Each year, the EWG evaluates the current crop of sunscreens for safety and effectiveness and assigns them a rating from 1-10, with 1 being the safest and 10 being the least safe based on what we currently know about ingredient toxicity. The good news is that in recent years, the number of mineral-based sunscreens has doubled, offering consumers the choice to skip chemical sunscreens and their questionable ingredients. You still need to do your homework, though. Even some of the highest-rated mineral sunscreens contain ingredients you may be better off avoiding, though choosing something with a 1 or 2 rating is still a huge improvement over the 7s, 8s, or even 10s on most drugstore shelves.
Here’s a summary of what to watch for when stocking up on sunscreen this summer.
Tips for Choosing a Safer Sunscreen
Avoid oxybenzone and vitamin A
As noted above, oxybenzone is a suspected endocrine disruptor. Retinyl palmitate, a synthetic form of vitamin A, is considered an anti-aging ingredient, though research suggests it actually “speeds the development of skin tumors and lesions when applied to the skin in the presence of sunlight.” Avoid it in sunscreen as well as other personal care products applied before getting sun exposure.
In an effort to come up with formulations that leave your skin less white, manufacturers of mineral sunscreens have begun using smaller particles, many of which are small enough to be considered “nano” sized, less than 100 nanometers in diameter. More research is needed on the safety of nanoparticles, which may be able to penetrate the skin. The EWG continues to give good ratings to zinc oxide even if the particle size could be construed as nano, because amounts absorbed by the skin are small, and zinc in the bloodstream appears to pose little health risk. Look in the EWG ingredients listings for the words “ >100nm.”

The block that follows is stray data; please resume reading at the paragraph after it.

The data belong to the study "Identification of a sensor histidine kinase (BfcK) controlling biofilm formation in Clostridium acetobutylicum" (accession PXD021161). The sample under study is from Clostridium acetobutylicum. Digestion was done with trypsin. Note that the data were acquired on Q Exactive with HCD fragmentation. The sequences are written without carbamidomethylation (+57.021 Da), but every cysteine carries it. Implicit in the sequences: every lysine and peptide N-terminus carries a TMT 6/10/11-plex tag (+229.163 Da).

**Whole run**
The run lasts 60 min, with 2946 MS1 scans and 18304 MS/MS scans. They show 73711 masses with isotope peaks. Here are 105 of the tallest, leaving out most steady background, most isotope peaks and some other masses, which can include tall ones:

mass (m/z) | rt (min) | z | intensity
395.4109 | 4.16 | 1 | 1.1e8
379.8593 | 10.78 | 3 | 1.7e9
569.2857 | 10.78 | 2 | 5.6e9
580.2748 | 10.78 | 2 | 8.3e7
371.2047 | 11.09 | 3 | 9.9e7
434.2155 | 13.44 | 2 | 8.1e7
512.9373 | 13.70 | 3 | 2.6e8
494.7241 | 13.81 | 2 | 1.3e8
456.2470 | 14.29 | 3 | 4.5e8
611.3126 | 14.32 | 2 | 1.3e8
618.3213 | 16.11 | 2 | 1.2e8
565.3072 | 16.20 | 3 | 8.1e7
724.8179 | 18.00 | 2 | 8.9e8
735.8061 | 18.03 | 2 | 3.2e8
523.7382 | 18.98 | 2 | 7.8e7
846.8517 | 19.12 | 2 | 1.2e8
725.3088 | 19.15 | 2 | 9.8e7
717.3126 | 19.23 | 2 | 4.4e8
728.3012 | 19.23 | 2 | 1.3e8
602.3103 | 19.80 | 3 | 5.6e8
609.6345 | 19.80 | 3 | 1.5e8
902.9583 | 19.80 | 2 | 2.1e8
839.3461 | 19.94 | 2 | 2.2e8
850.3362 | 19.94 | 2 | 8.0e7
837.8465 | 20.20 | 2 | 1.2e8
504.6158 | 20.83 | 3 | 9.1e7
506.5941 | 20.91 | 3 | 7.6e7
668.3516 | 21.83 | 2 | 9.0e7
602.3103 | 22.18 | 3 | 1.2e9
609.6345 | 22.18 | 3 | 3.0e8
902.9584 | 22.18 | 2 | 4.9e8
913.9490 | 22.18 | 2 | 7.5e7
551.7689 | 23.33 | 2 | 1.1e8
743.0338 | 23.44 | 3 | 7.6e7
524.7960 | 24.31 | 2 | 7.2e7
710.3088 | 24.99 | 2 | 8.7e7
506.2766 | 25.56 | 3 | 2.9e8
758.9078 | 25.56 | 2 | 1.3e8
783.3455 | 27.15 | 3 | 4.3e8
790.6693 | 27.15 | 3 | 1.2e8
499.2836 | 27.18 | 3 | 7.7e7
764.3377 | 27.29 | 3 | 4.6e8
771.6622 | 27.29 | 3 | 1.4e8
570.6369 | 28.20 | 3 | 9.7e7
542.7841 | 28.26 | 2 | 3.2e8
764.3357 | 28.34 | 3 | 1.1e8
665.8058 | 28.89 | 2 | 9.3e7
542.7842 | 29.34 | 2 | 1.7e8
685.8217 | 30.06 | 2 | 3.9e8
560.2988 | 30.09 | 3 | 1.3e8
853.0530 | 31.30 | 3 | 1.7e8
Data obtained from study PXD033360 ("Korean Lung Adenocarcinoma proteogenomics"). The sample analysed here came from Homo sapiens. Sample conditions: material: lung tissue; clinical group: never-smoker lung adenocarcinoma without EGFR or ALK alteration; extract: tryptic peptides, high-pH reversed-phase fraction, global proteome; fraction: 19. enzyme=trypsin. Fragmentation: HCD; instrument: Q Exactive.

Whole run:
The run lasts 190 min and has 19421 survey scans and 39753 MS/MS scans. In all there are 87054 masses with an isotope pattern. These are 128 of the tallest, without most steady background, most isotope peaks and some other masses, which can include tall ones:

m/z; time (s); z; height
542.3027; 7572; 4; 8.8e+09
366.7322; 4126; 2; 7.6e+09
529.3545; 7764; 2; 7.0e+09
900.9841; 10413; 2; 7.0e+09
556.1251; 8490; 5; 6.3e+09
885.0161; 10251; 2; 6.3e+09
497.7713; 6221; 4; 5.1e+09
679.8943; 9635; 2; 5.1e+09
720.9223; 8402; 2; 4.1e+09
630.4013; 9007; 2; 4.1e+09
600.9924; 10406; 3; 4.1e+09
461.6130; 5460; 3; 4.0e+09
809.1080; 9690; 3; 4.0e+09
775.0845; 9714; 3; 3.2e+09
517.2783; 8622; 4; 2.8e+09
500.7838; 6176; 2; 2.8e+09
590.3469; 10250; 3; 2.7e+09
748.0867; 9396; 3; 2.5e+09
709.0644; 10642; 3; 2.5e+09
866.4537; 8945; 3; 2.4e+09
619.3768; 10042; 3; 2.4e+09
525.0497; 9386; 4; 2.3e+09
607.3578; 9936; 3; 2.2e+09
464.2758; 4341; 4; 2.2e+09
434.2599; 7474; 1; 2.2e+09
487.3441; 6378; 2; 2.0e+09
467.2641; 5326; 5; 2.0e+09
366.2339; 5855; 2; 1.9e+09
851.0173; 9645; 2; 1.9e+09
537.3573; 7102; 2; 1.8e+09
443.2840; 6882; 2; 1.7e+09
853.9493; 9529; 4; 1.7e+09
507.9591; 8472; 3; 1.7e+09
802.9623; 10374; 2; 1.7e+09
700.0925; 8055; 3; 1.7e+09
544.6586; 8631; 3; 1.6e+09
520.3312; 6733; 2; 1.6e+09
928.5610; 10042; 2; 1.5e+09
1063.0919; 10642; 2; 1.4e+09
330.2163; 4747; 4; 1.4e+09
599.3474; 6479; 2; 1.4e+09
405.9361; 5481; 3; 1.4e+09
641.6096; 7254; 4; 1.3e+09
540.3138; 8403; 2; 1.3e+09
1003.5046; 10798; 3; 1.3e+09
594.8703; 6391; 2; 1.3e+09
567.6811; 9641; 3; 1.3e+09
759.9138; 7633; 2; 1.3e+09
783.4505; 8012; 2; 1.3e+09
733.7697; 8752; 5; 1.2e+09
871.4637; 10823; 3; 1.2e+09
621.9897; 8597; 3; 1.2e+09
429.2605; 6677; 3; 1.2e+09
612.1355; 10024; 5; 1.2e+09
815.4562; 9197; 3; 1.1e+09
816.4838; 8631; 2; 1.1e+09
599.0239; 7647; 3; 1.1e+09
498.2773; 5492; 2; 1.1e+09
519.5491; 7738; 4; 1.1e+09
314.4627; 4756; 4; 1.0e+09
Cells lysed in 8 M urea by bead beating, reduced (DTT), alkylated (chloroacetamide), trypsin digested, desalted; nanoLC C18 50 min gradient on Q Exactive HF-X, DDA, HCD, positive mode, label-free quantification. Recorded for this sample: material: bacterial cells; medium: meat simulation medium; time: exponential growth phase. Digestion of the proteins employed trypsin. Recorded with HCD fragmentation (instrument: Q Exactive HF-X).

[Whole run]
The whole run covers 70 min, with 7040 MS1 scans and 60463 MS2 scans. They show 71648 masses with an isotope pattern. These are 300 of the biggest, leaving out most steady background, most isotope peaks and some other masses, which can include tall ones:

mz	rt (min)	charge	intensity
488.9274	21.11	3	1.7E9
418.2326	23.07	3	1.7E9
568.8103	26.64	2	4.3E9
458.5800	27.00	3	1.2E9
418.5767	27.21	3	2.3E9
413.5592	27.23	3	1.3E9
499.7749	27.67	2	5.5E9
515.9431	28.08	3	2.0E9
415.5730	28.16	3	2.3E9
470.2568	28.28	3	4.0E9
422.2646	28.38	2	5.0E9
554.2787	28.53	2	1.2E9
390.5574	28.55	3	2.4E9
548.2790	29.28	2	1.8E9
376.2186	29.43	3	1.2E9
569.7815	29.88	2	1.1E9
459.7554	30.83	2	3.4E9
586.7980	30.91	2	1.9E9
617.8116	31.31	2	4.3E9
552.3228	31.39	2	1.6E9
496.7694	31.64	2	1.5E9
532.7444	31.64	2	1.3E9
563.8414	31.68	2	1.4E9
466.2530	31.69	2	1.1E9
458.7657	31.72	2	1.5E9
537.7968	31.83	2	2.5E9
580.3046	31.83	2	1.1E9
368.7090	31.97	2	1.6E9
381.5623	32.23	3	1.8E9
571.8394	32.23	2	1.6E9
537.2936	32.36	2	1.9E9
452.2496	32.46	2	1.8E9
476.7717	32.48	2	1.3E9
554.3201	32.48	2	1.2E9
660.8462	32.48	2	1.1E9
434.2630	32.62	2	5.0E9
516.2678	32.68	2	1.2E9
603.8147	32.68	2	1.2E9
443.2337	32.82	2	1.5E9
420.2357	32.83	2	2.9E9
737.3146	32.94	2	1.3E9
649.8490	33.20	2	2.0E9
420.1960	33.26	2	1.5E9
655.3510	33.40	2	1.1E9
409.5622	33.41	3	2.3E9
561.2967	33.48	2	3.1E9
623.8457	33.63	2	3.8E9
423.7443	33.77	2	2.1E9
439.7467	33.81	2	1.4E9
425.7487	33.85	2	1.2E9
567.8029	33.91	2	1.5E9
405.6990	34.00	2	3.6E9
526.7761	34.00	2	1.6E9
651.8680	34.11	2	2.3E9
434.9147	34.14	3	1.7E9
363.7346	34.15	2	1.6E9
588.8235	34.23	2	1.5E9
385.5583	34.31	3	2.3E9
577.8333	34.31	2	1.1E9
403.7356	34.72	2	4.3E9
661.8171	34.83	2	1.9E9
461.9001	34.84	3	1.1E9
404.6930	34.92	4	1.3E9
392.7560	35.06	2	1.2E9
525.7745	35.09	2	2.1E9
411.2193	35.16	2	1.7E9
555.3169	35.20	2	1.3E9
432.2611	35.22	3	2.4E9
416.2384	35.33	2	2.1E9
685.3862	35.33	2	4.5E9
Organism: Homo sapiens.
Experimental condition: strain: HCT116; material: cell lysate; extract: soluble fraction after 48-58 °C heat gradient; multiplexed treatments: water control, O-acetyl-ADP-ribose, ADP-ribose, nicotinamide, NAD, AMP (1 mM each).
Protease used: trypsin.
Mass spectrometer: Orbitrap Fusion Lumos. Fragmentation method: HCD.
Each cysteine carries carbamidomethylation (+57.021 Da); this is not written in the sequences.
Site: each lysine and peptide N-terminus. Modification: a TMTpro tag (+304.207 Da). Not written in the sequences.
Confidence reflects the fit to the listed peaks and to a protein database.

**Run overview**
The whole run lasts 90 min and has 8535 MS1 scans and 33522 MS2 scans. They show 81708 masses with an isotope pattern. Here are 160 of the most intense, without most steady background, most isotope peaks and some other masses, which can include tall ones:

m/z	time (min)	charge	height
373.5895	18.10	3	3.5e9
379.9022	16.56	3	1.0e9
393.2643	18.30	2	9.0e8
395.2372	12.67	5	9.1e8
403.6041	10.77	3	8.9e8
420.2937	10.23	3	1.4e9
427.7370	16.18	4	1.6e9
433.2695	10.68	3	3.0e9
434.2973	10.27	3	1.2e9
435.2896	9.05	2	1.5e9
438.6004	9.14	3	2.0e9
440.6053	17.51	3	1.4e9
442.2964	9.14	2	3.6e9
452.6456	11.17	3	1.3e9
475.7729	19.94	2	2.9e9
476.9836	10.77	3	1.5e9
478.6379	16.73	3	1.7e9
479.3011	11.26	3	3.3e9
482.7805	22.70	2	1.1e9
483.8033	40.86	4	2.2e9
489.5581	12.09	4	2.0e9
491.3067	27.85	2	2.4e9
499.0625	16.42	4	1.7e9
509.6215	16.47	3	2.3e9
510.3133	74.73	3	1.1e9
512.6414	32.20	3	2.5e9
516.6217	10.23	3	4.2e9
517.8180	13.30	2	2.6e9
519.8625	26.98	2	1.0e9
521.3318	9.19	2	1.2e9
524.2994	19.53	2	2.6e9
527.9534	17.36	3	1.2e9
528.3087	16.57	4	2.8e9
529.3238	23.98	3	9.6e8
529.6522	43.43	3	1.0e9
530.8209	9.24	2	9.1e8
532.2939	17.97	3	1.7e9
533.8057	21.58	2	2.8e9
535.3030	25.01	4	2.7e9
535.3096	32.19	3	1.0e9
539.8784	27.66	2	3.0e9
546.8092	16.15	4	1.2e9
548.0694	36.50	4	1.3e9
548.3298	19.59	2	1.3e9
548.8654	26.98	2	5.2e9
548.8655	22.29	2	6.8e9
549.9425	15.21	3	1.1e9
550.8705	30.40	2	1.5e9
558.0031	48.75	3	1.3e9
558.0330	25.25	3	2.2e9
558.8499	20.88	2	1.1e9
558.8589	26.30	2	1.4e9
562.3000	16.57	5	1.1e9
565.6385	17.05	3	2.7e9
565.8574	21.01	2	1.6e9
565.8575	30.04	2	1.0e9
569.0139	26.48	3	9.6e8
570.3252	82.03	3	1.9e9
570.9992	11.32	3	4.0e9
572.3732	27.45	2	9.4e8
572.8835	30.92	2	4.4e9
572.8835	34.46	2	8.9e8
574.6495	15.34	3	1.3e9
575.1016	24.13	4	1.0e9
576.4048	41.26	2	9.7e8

Choose cream sunscreens over sprays
Generally speaking, sprays increase your risk of inhaling sunscreen ingredients. If you do choose a spray, don’t spray near your face. Keep in mind that some “sprays” (like Goddess Garden’s, carried by Eartheasy) are actually more of a pumped liquid than a propellant-based, aerosol and pose less of a hazard in this regard.
Choose zinc oxide over titanium oxide
Zinc oxide is considered safer and provides better UVA/UVB balance than titanium oxide.
Look for a sunscreen with both UVA and UVB protection
According to the EWG’s report, UVA exposure is associated with higher risk of developing melanoma, yet many sunscreens focus on UVB protection to prevent sunburn.
Avoid sunscreens with an SPF over 50
Although high SPF sunscreens may offer more protection against sunburn, they don’t provide the same added protection against harmful UVA rays. People who use high SPF sunscreens tend to stay in the sun longer, thereby increasing the less visible damage to their skin. High SPF sunscreens also contain a greater concentration of sun-filtering chemicals, some of which have been linked to tissue damage, allergic reactions, and hormone disruption.